During the opening meeting for contract negotiations with American Airlines in Dallas, TX on December 3rd, Association negotiators and company representatives formed a subcommittee tasked with developing an initial negotiating schedule.
That subcommittee has met and scheduled negotiating sessions between our Association negotiating committees and American Airlines for the weeks of January 11, January 18 and January 25. Both parties have committed to devote full weeks to the meetings, and have agreed to meet as late each day as negotiations require. For each of these sessions, and as the bargaining process moves forward, negotiating sessions will generally be two meetings split between Mechanic & Related/Stores personnel and Fleet Service personnel, and combined as a full Association group whenever necessary or appropriate. Other, smaller subgroups may meet from time to time to negotiate unique provisions or contract language applicable to them.
American Airlines did not submit a proposal package at our December 3rd meeting, and indicated that they would accept the Association’s proposals as the starting point for these negotiations. We welcome negotiations centered on the issues important to our membership. As we prepare for the first full negotiating session during the week of January 11th, we look forward to the opportunity for our negotiators to provide an understanding of our expectations and the meaning of our proposals. We are eager for full and direct negotiations to begin in earnest.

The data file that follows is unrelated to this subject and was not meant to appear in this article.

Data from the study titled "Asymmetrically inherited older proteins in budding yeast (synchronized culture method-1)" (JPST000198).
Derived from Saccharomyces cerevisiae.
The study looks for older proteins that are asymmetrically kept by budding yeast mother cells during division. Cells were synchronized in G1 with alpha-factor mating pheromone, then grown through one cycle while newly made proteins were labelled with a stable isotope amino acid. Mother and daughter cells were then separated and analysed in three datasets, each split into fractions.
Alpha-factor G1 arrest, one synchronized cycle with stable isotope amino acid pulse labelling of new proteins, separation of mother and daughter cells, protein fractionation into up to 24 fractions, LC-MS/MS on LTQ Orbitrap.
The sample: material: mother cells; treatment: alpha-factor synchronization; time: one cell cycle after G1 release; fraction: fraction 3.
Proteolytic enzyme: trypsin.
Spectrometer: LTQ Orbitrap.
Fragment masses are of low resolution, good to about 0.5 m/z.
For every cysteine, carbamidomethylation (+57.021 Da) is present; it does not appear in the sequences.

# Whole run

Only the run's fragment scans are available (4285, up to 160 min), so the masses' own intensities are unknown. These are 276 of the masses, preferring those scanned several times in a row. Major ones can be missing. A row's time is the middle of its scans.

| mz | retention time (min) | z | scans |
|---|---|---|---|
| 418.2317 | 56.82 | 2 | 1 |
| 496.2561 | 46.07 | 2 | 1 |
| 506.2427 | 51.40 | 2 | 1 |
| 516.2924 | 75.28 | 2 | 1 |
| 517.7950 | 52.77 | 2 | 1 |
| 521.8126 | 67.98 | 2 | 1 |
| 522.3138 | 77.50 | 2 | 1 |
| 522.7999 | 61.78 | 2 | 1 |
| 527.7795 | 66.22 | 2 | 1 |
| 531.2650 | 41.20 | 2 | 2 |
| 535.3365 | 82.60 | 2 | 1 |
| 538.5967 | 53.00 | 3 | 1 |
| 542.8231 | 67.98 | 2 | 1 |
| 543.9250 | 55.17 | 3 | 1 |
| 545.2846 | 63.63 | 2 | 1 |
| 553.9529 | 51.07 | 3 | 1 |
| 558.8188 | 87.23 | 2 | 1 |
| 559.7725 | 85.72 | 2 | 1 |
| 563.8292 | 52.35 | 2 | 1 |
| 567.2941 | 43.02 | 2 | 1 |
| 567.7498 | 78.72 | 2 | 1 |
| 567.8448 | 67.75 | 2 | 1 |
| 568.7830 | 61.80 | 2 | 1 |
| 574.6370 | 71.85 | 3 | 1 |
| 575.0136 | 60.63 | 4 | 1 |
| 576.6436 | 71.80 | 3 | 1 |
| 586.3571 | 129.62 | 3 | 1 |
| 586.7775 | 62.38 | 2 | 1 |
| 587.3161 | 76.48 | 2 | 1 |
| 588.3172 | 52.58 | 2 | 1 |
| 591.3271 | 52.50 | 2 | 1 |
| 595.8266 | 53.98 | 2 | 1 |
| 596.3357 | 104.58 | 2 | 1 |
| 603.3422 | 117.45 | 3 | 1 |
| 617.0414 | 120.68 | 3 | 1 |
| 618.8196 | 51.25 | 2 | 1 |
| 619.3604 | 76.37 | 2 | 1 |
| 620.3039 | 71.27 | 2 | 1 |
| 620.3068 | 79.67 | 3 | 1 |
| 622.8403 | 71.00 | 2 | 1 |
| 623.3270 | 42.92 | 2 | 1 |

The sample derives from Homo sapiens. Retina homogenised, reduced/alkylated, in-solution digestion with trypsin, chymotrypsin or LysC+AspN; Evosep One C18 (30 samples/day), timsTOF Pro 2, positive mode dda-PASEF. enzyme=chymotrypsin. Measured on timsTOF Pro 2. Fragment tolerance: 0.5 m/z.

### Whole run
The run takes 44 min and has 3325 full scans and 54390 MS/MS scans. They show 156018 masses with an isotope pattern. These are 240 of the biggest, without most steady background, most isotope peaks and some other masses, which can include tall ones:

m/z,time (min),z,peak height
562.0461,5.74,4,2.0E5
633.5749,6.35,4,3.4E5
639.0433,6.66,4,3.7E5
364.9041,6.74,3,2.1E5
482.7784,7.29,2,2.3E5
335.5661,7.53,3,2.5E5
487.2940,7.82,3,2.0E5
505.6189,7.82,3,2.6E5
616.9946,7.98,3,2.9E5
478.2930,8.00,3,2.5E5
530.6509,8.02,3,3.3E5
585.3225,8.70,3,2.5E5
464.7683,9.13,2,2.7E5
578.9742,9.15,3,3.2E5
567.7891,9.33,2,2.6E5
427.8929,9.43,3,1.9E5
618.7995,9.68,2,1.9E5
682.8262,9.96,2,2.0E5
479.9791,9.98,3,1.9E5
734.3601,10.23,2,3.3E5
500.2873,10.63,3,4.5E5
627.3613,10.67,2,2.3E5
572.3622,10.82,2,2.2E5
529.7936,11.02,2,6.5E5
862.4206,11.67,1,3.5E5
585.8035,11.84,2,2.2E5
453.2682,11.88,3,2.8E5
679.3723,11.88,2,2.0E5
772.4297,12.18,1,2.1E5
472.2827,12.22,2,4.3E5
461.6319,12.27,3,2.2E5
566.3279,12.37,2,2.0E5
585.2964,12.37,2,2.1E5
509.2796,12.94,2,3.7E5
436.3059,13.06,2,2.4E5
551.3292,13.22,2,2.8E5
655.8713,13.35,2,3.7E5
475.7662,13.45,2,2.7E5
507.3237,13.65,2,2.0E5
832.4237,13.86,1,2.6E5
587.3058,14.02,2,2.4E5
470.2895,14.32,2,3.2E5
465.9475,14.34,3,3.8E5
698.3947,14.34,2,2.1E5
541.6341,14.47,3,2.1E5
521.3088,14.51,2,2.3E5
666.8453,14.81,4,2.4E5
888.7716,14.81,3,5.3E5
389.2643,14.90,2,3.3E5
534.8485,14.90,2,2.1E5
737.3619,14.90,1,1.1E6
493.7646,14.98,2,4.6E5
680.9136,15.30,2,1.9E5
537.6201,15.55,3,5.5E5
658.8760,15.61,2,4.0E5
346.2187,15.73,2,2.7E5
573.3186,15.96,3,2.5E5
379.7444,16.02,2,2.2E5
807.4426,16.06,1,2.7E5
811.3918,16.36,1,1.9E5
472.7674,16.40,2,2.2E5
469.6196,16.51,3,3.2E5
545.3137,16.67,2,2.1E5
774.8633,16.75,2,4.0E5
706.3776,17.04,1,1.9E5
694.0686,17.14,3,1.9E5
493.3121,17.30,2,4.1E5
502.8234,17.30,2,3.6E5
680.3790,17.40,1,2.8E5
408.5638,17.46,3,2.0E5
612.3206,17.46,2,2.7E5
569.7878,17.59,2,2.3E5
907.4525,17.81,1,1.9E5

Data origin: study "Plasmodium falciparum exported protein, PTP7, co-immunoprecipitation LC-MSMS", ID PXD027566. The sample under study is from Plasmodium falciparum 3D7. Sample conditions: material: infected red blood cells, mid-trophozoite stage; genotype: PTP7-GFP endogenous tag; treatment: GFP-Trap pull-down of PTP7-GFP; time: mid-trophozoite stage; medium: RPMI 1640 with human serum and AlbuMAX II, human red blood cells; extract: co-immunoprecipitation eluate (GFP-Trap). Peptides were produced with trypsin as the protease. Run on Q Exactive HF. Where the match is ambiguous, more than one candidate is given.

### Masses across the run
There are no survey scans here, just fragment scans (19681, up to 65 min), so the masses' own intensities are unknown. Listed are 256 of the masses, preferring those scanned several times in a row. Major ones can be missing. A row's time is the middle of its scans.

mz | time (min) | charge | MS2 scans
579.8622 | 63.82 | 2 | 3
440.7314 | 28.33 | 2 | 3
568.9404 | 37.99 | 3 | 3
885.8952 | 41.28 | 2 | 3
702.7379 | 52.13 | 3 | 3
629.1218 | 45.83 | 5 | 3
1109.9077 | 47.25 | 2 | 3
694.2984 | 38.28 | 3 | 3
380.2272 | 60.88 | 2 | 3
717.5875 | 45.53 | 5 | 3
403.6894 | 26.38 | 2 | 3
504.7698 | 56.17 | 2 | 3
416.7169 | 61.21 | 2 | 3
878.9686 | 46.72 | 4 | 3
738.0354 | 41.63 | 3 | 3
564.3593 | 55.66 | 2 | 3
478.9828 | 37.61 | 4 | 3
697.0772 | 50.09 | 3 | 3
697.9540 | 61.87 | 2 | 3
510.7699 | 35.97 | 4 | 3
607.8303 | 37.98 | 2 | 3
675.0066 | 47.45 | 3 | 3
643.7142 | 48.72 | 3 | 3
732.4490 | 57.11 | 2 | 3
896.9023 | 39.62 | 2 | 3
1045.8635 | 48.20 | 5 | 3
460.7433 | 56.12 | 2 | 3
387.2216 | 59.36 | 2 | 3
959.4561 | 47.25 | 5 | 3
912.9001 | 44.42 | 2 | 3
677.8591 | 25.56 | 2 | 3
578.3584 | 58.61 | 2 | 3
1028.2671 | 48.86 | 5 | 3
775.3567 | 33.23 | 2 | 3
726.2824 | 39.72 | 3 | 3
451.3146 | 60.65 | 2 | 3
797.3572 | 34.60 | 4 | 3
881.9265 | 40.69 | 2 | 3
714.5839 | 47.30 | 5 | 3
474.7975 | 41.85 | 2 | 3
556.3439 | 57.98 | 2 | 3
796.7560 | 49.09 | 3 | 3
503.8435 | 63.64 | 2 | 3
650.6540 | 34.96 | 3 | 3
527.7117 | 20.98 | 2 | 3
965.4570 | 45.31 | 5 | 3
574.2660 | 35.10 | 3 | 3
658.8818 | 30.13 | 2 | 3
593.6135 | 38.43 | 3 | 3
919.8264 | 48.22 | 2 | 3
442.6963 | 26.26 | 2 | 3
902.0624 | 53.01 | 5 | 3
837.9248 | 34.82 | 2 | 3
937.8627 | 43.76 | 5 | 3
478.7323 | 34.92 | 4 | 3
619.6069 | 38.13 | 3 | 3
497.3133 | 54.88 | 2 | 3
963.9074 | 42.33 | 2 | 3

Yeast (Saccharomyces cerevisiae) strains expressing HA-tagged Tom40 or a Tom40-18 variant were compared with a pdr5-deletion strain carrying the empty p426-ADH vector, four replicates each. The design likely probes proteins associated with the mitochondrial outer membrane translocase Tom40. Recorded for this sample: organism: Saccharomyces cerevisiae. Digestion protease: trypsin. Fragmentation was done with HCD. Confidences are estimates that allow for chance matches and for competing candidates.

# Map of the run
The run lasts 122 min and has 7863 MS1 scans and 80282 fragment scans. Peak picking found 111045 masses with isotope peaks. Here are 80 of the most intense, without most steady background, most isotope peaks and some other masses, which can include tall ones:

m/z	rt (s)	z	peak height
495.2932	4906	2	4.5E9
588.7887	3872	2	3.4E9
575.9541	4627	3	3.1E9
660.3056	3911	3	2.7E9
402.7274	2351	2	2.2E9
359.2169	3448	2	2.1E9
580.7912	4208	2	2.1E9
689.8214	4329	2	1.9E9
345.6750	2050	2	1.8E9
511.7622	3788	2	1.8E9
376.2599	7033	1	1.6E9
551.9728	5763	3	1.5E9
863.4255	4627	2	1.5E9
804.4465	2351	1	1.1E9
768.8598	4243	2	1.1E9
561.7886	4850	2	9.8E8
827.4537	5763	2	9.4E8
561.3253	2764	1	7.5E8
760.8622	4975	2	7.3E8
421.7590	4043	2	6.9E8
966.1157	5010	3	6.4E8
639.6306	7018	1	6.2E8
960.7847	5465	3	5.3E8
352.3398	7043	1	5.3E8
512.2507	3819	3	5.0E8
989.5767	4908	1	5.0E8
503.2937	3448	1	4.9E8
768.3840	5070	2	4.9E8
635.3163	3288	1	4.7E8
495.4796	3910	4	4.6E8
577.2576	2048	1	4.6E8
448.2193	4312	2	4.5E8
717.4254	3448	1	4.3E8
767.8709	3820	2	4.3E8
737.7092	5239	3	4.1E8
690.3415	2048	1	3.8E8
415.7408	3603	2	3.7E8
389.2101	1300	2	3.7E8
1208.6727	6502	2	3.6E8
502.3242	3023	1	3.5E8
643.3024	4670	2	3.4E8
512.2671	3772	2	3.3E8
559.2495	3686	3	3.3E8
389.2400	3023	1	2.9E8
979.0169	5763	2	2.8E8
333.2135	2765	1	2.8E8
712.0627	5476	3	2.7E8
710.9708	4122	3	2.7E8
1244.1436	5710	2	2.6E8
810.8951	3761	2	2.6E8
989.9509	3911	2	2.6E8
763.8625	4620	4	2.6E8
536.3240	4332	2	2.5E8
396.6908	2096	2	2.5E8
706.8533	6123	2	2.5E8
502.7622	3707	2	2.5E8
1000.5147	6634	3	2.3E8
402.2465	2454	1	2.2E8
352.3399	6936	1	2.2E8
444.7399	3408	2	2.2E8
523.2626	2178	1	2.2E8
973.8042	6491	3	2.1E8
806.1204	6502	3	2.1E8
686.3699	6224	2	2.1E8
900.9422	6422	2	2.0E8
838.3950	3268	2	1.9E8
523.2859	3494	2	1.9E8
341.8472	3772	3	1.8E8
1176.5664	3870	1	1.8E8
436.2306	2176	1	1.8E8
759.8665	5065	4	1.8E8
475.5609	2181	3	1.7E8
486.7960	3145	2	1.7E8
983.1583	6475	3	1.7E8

Your continued patience and solidarity is appreciated and we look forward to keeping you updated throughout the negotiating process.
The TWU-IAM Association yesterday presented American Airlines with a comprehensive package of positions/proposals that will serve as the foundation to achieve joint collective bargaining agreements for 30,000 ground workers at the largest, most profitable airline.
Sito Pantoja and Harry Lombardo, Chair and Vice Chair of the Association, attended the opening of negotiations and reiterated to American management that only the industry’s best contracts will be acceptable and reminded them of the past sacrifices made by Association members that have enabled American to be the largest and most profitable airline in the world.
After the Association presented the positions/proposals to American, management representatives then caucused to take a cursory look at the openers. Management then returned, complimented the negotiating committees on their level of detail and prep work and agreed to set future bargaining dates. Those dates will be announced when they are confirmed.